Ricky Ortiz Talks Playing In XFL, Joining WWE, Being Brought Up Too Fast, His Release, UWF & More


WrestlingINC: When you were released that summer, what was the reason given to you?

Ortiz: They basically said, "Why don't you give that Atlas DaBone character another try," and basically, "Go and refine your skills. There will be an open door here and hopefully, we'll be in contact with you in the future with each other." They made a call for me to go to Puerto Rico right after my release and that was it.

You sensed it and then you knew with the squash match I had with Great Khali before that. With the call, you know, it hurts because you've put everything on the line. But, if you want something, you've got to be willing to pay the price for it. Everybody's got to pay dues and has to go through hard times. That was just the beginning of it. [Laughs.]

WrestlingINC: After you were released, you appeared on an episode of "Last Call with Scott Hall." I know you traveled with Hall for a few indie shows, as well as Larry Zbyszko. What was your relationship like with them, two guys who are legends of the sport?

Ortiz: Well, I ended up living with Scott Hall for about eight months and studying tape every single night. I listened to his stories with Shawn Michaels about the stuff they'd talk about before and after the matches. Looking at the entertainment aspect of sports-entertainment by studying movies and different sorts of actors. All the stuff that had to do with the business that was that old school type of teaching and mentoring. Kind of young boy style.

Just really breaking stuff down. Studying old Dick Murdock tapes and hearing the stories about him being young and him doing stupid stuff like him doing a slingshot over the ropes and he's about 280 pounds. Dropping down and leap frogging you even though he's a big giant dude, just because he can. Just doing all this kind of stuff, where you go, "OK. These guys weren't always psychology-based geniuses. They weren't always these artists at the top tier. They actually had to learn and they were mentored and it took time." So, it was actually refreshing to live with him.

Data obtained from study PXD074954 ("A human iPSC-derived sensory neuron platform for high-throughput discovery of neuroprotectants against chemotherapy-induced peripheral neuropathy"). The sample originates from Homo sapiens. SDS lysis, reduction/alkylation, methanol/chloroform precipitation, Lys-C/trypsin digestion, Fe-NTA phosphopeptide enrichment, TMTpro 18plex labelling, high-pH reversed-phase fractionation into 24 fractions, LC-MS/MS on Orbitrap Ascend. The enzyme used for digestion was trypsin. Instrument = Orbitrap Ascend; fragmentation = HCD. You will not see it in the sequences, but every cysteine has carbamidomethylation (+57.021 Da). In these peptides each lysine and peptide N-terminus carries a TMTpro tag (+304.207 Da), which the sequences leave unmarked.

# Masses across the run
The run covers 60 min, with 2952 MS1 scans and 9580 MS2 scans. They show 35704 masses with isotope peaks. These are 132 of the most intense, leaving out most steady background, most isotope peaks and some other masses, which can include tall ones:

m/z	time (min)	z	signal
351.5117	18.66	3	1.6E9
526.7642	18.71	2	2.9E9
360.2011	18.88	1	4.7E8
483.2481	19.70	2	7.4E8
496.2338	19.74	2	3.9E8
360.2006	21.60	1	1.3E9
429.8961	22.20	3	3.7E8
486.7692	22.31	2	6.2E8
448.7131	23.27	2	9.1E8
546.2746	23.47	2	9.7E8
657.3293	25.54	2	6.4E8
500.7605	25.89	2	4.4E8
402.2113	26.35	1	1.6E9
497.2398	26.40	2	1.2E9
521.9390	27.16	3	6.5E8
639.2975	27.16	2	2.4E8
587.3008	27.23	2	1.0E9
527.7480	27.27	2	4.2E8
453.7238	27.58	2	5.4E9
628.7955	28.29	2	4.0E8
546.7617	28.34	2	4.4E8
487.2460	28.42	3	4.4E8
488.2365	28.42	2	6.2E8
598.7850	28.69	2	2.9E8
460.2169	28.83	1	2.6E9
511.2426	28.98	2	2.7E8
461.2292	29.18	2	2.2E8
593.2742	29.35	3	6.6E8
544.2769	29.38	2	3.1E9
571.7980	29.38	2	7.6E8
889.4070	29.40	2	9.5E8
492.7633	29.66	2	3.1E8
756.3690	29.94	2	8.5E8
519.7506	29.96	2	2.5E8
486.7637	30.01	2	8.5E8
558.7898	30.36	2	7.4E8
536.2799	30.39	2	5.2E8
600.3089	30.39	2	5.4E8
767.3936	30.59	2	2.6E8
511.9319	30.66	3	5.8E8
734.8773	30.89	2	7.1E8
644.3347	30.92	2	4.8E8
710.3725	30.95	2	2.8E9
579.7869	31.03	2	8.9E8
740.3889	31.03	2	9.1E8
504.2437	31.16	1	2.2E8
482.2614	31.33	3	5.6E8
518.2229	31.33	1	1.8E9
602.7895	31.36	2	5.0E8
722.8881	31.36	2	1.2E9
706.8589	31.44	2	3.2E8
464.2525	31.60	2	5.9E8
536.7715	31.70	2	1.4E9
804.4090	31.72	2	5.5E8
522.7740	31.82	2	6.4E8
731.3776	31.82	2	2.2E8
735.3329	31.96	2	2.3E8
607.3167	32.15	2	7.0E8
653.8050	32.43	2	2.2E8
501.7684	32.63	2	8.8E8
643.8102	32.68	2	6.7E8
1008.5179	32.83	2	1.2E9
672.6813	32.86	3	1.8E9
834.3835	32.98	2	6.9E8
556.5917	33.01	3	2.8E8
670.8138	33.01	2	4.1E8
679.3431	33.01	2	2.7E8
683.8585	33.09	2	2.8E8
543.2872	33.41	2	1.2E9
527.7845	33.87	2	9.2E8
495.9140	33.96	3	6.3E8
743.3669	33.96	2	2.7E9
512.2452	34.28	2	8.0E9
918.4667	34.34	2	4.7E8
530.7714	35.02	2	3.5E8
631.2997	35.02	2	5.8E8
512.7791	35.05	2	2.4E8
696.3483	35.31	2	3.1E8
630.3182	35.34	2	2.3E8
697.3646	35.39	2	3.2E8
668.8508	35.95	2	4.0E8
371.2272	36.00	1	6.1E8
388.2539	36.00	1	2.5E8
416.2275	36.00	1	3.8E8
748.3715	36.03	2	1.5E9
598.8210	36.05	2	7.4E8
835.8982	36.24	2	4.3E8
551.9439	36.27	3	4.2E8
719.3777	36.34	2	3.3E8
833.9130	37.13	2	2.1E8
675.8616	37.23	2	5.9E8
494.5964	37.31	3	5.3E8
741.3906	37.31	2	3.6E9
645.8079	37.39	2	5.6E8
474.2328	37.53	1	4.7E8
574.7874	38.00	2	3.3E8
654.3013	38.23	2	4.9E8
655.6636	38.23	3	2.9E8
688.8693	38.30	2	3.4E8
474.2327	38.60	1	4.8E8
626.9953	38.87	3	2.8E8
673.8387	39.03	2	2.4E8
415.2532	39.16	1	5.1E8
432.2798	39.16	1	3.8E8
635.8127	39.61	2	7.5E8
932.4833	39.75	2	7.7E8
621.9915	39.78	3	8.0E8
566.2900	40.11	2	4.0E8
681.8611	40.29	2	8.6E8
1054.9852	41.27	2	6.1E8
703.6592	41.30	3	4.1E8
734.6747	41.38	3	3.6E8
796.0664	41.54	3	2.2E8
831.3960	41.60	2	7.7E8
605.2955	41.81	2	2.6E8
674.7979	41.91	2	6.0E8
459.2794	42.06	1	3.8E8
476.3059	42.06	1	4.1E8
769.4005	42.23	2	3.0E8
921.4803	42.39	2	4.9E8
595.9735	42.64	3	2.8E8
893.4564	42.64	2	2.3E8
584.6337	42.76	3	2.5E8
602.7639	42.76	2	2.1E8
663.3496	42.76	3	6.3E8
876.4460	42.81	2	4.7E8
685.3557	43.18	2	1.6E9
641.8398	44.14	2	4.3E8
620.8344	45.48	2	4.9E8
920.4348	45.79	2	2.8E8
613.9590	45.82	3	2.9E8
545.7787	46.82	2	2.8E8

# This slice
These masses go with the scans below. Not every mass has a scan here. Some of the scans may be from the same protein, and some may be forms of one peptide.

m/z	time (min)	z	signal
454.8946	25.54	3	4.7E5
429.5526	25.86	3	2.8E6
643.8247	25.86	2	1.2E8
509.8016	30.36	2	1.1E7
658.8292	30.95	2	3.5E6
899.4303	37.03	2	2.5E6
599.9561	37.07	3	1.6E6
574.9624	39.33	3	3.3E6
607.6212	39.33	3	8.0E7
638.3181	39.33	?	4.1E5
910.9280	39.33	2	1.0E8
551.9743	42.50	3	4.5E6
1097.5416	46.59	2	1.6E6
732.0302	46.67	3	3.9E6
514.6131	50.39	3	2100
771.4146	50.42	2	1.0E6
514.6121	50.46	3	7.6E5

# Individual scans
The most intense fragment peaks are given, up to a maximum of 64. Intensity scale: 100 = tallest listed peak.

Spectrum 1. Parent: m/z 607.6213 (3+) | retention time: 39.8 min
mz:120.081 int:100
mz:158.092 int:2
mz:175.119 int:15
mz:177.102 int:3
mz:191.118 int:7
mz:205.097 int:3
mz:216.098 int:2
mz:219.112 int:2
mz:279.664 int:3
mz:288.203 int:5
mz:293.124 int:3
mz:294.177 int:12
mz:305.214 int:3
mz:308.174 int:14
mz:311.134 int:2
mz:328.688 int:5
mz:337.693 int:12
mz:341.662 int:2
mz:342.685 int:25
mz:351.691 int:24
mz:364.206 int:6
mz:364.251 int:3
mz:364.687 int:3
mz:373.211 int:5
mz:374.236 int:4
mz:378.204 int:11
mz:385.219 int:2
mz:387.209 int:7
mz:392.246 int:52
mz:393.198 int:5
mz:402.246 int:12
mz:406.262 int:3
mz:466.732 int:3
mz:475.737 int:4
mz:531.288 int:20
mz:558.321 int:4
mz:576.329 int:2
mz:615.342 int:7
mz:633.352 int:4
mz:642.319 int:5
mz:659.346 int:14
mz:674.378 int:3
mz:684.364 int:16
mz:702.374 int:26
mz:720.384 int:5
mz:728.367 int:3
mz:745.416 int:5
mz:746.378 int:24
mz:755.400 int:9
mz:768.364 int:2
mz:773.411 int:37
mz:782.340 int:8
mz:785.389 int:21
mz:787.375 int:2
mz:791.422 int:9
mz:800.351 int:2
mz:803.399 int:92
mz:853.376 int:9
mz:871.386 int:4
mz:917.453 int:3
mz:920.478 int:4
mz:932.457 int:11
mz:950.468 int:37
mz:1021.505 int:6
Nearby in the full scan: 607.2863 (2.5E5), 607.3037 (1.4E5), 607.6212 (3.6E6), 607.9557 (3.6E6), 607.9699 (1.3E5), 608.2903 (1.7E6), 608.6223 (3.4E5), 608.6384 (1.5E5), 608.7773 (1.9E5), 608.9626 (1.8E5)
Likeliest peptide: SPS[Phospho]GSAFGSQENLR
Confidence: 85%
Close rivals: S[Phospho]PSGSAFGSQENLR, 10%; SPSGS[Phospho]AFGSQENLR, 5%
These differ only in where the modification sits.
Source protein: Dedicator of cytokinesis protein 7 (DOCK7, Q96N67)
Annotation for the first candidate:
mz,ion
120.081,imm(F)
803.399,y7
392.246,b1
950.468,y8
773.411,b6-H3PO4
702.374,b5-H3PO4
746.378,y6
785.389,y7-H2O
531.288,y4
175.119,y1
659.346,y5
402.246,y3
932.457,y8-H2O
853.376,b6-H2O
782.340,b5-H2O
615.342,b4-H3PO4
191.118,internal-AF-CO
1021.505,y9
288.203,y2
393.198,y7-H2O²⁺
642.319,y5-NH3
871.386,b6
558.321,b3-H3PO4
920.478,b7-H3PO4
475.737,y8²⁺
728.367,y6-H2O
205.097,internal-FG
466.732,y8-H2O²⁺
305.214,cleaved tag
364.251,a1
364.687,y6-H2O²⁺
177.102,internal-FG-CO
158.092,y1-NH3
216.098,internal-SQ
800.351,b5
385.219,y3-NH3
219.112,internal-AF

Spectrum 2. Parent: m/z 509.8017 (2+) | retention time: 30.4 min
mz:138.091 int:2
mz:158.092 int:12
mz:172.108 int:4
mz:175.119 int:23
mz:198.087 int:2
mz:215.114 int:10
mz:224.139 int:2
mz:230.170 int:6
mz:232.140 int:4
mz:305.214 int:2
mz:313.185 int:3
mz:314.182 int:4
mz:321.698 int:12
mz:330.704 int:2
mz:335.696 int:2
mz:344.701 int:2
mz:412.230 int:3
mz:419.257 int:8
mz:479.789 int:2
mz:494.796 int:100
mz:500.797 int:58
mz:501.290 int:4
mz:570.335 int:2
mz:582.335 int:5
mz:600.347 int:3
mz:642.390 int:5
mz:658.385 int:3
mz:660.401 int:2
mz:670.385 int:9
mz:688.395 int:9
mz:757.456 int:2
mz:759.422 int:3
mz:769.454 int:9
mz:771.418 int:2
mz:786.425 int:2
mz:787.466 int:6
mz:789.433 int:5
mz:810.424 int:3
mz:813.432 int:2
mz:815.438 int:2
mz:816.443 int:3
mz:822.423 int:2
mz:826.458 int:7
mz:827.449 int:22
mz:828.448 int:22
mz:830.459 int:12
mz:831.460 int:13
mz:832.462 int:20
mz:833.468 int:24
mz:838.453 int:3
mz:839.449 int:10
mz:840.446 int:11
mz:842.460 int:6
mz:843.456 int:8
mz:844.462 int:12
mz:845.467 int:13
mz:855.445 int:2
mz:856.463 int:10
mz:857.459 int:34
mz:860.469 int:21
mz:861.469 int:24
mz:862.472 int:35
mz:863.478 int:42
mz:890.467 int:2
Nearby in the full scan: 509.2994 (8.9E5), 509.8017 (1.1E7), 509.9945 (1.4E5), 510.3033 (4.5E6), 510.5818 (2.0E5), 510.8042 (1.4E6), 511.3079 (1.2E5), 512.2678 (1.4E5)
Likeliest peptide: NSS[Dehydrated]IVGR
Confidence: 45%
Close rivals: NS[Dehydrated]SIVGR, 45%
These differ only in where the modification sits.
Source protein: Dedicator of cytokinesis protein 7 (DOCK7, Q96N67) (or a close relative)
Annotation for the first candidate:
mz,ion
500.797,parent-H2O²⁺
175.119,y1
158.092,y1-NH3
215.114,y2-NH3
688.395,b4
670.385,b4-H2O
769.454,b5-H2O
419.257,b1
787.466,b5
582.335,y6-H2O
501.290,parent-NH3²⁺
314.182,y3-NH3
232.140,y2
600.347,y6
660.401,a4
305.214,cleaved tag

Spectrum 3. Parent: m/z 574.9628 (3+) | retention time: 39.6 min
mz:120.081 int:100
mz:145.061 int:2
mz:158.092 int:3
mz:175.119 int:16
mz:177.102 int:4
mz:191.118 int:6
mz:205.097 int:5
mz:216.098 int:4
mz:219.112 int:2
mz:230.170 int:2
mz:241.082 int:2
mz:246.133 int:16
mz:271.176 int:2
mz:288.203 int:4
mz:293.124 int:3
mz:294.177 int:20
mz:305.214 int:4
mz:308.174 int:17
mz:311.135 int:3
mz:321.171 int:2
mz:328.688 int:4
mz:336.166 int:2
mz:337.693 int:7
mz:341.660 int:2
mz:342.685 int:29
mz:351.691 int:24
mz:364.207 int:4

He [Hall] was on the straight and narrow when I was there and then stuff happened. Shoot, we all need prayer, brother. God helps us all, man. But, I thought it was good. Then, we'd go do these indie shows and hear the stories on the road and I'd pick his brain.

That's another thing that's missing is being on the road for years with guys in the car after shows. Then, after the show, they tell you what's what and you start to get a sense and a vision of what works for you. Then, there it is: it's the gift passed down and I think that's a part that's missing also. You can call them the dinosaurs. [Laughs.] But, I mean, those guys are a dying breed. They hold a lot of the golden keys, so to speak, to the industry and what built the industry. They've been groomed under all these great guys that have built the industry and have been taught all these secrets. That helps with them giving back to the business like that. It really does.

It helps -- not only that person -- but the person up and coming. It helps the business. And the end result is that the fans get a better product and that makes it all worth it.

WrestlingINC: Do you still keep in touch with Scott Hall?

Ortiz: He's going through his battle right now. I think the best thing to do is just pray for each other and let everyone fight their fight. Be there for them if they call or want you to come by. But, everyone's got to fight their own battles. Everyone's gotta step one foot in front of the other every day and just be there for each other. Just to be a shoulder to lean on -- offer a hand.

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